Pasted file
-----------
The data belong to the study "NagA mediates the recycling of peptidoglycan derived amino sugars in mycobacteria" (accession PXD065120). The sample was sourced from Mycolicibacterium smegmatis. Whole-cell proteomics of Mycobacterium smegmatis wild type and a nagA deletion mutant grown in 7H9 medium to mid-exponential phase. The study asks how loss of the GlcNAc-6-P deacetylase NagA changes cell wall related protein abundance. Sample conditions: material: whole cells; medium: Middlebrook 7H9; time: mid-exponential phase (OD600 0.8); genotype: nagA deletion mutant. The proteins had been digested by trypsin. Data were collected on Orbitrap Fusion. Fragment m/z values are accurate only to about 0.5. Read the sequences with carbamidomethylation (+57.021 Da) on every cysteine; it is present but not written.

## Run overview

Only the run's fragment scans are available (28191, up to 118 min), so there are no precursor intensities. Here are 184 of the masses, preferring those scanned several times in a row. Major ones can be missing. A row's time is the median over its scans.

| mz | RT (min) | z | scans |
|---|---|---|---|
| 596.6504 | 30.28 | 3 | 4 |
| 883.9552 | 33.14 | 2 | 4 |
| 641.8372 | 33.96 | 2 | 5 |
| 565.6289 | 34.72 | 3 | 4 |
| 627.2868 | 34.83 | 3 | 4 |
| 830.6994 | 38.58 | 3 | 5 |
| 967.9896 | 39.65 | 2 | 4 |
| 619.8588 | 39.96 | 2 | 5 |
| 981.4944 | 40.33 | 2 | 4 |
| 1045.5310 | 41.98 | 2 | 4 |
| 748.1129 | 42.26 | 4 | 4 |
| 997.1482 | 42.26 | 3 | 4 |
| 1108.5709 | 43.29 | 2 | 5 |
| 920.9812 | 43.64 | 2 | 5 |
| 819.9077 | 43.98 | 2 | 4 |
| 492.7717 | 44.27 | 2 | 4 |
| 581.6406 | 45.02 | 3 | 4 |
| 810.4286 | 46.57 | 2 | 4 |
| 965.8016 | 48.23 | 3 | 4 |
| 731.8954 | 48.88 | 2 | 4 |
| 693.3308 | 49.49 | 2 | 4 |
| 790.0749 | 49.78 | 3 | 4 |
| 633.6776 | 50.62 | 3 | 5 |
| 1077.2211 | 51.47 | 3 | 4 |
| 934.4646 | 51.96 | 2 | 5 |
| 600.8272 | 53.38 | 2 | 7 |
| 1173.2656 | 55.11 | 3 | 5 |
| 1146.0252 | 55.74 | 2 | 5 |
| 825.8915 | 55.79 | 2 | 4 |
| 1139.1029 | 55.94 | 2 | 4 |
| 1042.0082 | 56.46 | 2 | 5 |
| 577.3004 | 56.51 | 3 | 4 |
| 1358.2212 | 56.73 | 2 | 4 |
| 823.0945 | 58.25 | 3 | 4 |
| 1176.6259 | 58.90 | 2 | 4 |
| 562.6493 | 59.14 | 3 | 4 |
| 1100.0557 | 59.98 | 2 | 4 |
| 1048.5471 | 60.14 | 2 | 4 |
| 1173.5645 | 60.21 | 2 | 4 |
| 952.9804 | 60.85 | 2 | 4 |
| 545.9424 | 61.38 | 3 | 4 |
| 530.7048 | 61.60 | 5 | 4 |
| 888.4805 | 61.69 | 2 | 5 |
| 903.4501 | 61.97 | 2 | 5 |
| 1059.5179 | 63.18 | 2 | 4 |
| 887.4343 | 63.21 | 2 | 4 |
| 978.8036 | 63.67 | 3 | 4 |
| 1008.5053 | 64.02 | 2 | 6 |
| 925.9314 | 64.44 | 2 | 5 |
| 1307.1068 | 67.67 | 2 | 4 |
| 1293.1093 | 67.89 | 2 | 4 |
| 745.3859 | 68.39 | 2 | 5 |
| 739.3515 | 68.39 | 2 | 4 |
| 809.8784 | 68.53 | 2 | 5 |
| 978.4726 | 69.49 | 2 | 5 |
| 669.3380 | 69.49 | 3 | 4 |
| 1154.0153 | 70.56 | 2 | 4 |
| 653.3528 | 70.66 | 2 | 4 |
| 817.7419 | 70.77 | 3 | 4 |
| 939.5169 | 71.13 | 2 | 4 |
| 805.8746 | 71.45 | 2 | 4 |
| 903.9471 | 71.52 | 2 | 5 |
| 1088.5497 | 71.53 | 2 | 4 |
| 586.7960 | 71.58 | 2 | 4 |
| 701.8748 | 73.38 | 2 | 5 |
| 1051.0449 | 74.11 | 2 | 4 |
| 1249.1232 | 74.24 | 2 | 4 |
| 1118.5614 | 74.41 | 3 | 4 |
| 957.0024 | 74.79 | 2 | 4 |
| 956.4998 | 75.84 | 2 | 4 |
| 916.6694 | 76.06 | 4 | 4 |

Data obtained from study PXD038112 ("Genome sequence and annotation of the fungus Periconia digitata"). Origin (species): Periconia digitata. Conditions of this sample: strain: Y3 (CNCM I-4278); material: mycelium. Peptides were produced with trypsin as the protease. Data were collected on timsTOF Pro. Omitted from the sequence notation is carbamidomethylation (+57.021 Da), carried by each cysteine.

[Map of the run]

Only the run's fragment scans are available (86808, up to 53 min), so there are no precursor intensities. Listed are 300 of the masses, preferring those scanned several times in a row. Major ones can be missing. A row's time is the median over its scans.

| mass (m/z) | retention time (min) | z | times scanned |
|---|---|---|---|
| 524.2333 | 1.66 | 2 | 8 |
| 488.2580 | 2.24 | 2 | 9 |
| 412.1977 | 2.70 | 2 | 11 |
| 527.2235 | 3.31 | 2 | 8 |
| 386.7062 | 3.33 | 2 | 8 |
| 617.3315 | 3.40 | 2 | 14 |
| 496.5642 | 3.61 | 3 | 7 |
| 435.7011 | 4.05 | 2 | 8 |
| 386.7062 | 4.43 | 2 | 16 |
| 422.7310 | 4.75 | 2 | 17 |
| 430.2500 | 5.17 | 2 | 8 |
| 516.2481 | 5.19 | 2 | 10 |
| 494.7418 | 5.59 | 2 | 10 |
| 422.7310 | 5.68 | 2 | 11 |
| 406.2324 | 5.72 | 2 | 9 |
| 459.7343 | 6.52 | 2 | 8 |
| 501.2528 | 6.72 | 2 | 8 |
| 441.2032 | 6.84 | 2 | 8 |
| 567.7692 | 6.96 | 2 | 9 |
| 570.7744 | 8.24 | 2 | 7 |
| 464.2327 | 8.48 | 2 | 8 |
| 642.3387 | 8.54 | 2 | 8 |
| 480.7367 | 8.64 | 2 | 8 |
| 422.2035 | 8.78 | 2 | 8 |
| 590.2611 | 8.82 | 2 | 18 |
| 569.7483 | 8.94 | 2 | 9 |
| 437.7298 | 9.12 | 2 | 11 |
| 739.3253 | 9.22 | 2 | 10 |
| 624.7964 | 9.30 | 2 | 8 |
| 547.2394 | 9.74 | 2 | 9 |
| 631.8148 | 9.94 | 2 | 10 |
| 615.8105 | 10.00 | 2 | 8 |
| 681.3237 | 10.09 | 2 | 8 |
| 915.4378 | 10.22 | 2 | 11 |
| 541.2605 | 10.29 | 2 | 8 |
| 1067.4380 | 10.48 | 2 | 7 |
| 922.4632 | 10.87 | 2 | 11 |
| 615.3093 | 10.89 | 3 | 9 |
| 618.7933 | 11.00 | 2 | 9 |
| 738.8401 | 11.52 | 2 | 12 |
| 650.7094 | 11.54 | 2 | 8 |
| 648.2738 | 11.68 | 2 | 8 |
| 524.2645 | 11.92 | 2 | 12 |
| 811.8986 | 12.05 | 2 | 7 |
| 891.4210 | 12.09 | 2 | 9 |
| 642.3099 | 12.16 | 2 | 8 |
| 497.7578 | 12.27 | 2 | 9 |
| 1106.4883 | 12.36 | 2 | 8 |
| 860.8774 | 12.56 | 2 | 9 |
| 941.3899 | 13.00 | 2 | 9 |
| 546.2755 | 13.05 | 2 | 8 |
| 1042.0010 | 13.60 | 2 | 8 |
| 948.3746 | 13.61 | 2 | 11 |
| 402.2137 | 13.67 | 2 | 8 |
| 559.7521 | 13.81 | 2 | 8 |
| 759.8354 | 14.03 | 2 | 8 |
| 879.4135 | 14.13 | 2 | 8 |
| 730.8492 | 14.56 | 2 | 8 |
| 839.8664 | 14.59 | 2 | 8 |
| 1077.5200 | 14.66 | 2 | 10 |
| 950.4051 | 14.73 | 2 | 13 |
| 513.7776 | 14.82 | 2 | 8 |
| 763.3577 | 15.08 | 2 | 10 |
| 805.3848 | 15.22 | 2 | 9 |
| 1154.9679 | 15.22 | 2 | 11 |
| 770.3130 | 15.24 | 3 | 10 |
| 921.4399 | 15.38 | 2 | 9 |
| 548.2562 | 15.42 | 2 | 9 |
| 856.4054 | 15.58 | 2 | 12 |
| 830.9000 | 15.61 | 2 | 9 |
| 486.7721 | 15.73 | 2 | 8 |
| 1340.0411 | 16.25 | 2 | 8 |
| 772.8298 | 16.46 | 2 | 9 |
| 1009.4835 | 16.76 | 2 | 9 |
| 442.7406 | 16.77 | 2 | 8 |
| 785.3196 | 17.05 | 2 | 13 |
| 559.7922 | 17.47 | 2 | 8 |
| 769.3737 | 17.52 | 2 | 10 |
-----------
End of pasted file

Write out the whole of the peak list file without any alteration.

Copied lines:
The data belong to the study "NagA mediates the recycling of peptidoglycan derived amino sugars in mycobacteria" (accession PXD065120). The sample was sourced from Mycolicibacterium smegmatis. Whole-cell proteomics of Mycobacterium smegmatis wild type and a nagA deletion mutant grown in 7H9 medium to mid-exponential phase. The study asks how loss of the GlcNAc-6-P deacetylase NagA changes cell wall related protein abundance. Sample conditions: material: whole cells; medium: Middlebrook 7H9; time: mid-exponential phase (OD600 0.8); genotype: nagA deletion mutant. The proteins had been digested by trypsin. Data were collected on Orbitrap Fusion. Fragment m/z values are accurate only to about 0.5. Read the sequences with carbamidomethylation (+57.021 Da) on every cysteine; it is present but not written.

## Run overview

Only the run's fragment scans are available (28191, up to 118 min), so there are no precursor intensities. Here are 184 of the masses, preferring those scanned several times in a row. Major ones can be missing. A row's time is the median over its scans.

| mz | RT (min) | z | scans |
|---|---|---|---|
| 596.6504 | 30.28 | 3 | 4 |
| 883.9552 | 33.14 | 2 | 4 |
| 641.8372 | 33.96 | 2 | 5 |
| 565.6289 | 34.72 | 3 | 4 |
| 627.2868 | 34.83 | 3 | 4 |
| 830.6994 | 38.58 | 3 | 5 |
| 967.9896 | 39.65 | 2 | 4 |
| 619.8588 | 39.96 | 2 | 5 |
| 981.4944 | 40.33 | 2 | 4 |
| 1045.5310 | 41.98 | 2 | 4 |
| 748.1129 | 42.26 | 4 | 4 |
| 997.1482 | 42.26 | 3 | 4 |
| 1108.5709 | 43.29 | 2 | 5 |
| 920.9812 | 43.64 | 2 | 5 |
| 819.9077 | 43.98 | 2 | 4 |
| 492.7717 | 44.27 | 2 | 4 |
| 581.6406 | 45.02 | 3 | 4 |
| 810.4286 | 46.57 | 2 | 4 |
| 965.8016 | 48.23 | 3 | 4 |
| 731.8954 | 48.88 | 2 | 4 |
| 693.3308 | 49.49 | 2 | 4 |
| 790.0749 | 49.78 | 3 | 4 |
| 633.6776 | 50.62 | 3 | 5 |
| 1077.2211 | 51.47 | 3 | 4 |
| 934.4646 | 51.96 | 2 | 5 |
| 600.8272 | 53.38 | 2 | 7 |
| 1173.2656 | 55.11 | 3 | 5 |
| 1146.0252 | 55.74 | 2 | 5 |
| 825.8915 | 55.79 | 2 | 4 |
| 1139.1029 | 55.94 | 2 | 4 |
| 1042.0082 | 56.46 | 2 | 5 |
| 577.3004 | 56.51 | 3 | 4 |
| 1358.2212 | 56.73 | 2 | 4 |
| 823.0945 | 58.25 | 3 | 4 |
| 1176.6259 | 58.90 | 2 | 4 |
| 562.6493 | 59.14 | 3 | 4 |
| 1100.0557 | 59.98 | 2 | 4 |
| 1048.5471 | 60.14 | 2 | 4 |
| 1173.5645 | 60.21 | 2 | 4 |
| 952.9804 | 60.85 | 2 | 4 |
| 545.9424 | 61.38 | 3 | 4 |
| 530.7048 | 61.60 | 5 | 4 |
| 888.4805 | 61.69 | 2 | 5 |
| 903.4501 | 61.97 | 2 | 5 |
| 1059.5179 | 63.18 | 2 | 4 |
| 887.4343 | 63.21 | 2 | 4 |
| 978.8036 | 63.67 | 3 | 4 |
| 1008.5053 | 64.02 | 2 | 6 |
| 925.9314 | 64.44 | 2 | 5 |
| 1307.1068 | 67.67 | 2 | 4 |
| 1293.1093 | 67.89 | 2 | 4 |
| 745.3859 | 68.39 | 2 | 5 |
| 739.3515 | 68.39 | 2 | 4 |
| 809.8784 | 68.53 | 2 | 5 |
| 978.4726 | 69.49 | 2 | 5 |
| 669.3380 | 69.49 | 3 | 4 |
| 1154.0153 | 70.56 | 2 | 4 |
| 653.3528 | 70.66 | 2 | 4 |
| 817.7419 | 70.77 | 3 | 4 |
| 939.5169 | 71.13 | 2 | 4 |
| 805.8746 | 71.45 | 2 | 4 |
| 903.9471 | 71.52 | 2 | 5 |
| 1088.5497 | 71.53 | 2 | 4 |
| 586.7960 | 71.58 | 2 | 4 |
| 701.8748 | 73.38 | 2 | 5 |
| 1051.0449 | 74.11 | 2 | 4 |
| 1249.1232 | 74.24 | 2 | 4 |
| 1118.5614 | 74.41 | 3 | 4 |
| 957.0024 | 74.79 | 2 | 4 |
| 956.4998 | 75.84 | 2 | 4 |
| 916.6694 | 76.06 | 4 | 4 |

Data obtained from study PXD038112 ("Genome sequence and annotation of the fungus Periconia digitata"). Origin (species): Periconia digitata. Conditions of this sample: strain: Y3 (CNCM I-4278); material: mycelium. Peptides were produced with trypsin as the protease. Data were collected on timsTOF Pro. Omitted from the sequence notation is carbamidomethylation (+57.021 Da), carried by each cysteine.

[Map of the run]

Only the run's fragment scans are available (86808, up to 53 min), so there are no precursor intensities. Listed are 300 of the masses, preferring those scanned several times in a row. Major ones can be missing. A row's time is the median over its scans.

| mass (m/z) | retention time (min) | z | times scanned |
|---|---|---|---|
| 524.2333 | 1.66 | 2 | 8 |
| 488.2580 | 2.24 | 2 | 9 |
| 412.1977 | 2.70 | 2 | 11 |
| 527.2235 | 3.31 | 2 | 8 |
| 386.7062 | 3.33 | 2 | 8 |
| 617.3315 | 3.40 | 2 | 14 |
| 496.5642 | 3.61 | 3 | 7 |
| 435.7011 | 4.05 | 2 | 8 |
| 386.7062 | 4.43 | 2 | 16 |
| 422.7310 | 4.75 | 2 | 17 |
| 430.2500 | 5.17 | 2 | 8 |
| 516.2481 | 5.19 | 2 | 10 |
| 494.7418 | 5.59 | 2 | 10 |
| 422.7310 | 5.68 | 2 | 11 |
| 406.2324 | 5.72 | 2 | 9 |
| 459.7343 | 6.52 | 2 | 8 |
| 501.2528 | 6.72 | 2 | 8 |
| 441.2032 | 6.84 | 2 | 8 |
| 567.7692 | 6.96 | 2 | 9 |
| 570.7744 | 8.24 | 2 | 7 |
| 464.2327 | 8.48 | 2 | 8 |
| 642.3387 | 8.54 | 2 | 8 |
| 480.7367 | 8.64 | 2 | 8 |
| 422.2035 | 8.78 | 2 | 8 |
| 590.2611 | 8.82 | 2 | 18 |
| 569.7483 | 8.94 | 2 | 9 |
| 437.7298 | 9.12 | 2 | 11 |
| 739.3253 | 9.22 | 2 | 10 |
| 624.7964 | 9.30 | 2 | 8 |
| 547.2394 | 9.74 | 2 | 9 |
| 631.8148 | 9.94 | 2 | 10 |
| 615.8105 | 10.00 | 2 | 8 |
| 681.3237 | 10.09 | 2 | 8 |
| 915.4378 | 10.22 | 2 | 11 |
| 541.2605 | 10.29 | 2 | 8 |
| 1067.4380 | 10.48 | 2 | 7 |
| 922.4632 | 10.87 | 2 | 11 |
| 615.3093 | 10.89 | 3 | 9 |
| 618.7933 | 11.00 | 2 | 9 |
| 738.8401 | 11.52 | 2 | 12 |
| 650.7094 | 11.54 | 2 | 8 |
| 648.2738 | 11.68 | 2 | 8 |
| 524.2645 | 11.92 | 2 | 12 |
| 811.8986 | 12.05 | 2 | 7 |
| 891.4210 | 12.09 | 2 | 9 |
| 642.3099 | 12.16 | 2 | 8 |
| 497.7578 | 12.27 | 2 | 9 |
| 1106.4883 | 12.36 | 2 | 8 |
| 860.8774 | 12.56 | 2 | 9 |
| 941.3899 | 13.00 | 2 | 9 |
| 546.2755 | 13.05 | 2 | 8 |
| 1042.0010 | 13.60 | 2 | 8 |
| 948.3746 | 13.61 | 2 | 11 |
| 402.2137 | 13.67 | 2 | 8 |
| 559.7521 | 13.81 | 2 | 8 |
| 759.8354 | 14.03 | 2 | 8 |
| 879.4135 | 14.13 | 2 | 8 |
| 730.8492 | 14.56 | 2 | 8 |
| 839.8664 | 14.59 | 2 | 8 |
| 1077.5200 | 14.66 | 2 | 10 |
| 950.4051 | 14.73 | 2 | 13 |
| 513.7776 | 14.82 | 2 | 8 |
| 763.3577 | 15.08 | 2 | 10 |
| 805.3848 | 15.22 | 2 | 9 |
| 1154.9679 | 15.22 | 2 | 11 |
| 770.3130 | 15.24 | 3 | 10 |
| 921.4399 | 15.38 | 2 | 9 |
| 548.2562 | 15.42 | 2 | 9 |
| 856.4054 | 15.58 | 2 | 12 |
| 830.9000 | 15.61 | 2 | 9 |
| 486.7721 | 15.73 | 2 | 8 |
| 1340.0411 | 16.25 | 2 | 8 |
| 772.8298 | 16.46 | 2 | 9 |
| 1009.4835 | 16.76 | 2 | 9 |
| 442.7406 | 16.77 | 2 | 8 |
| 785.3196 | 17.05 | 2 | 13 |
| 559.7922 | 17.47 | 2 | 8 |
| 769.3737 | 17.52 | 2 | 10 |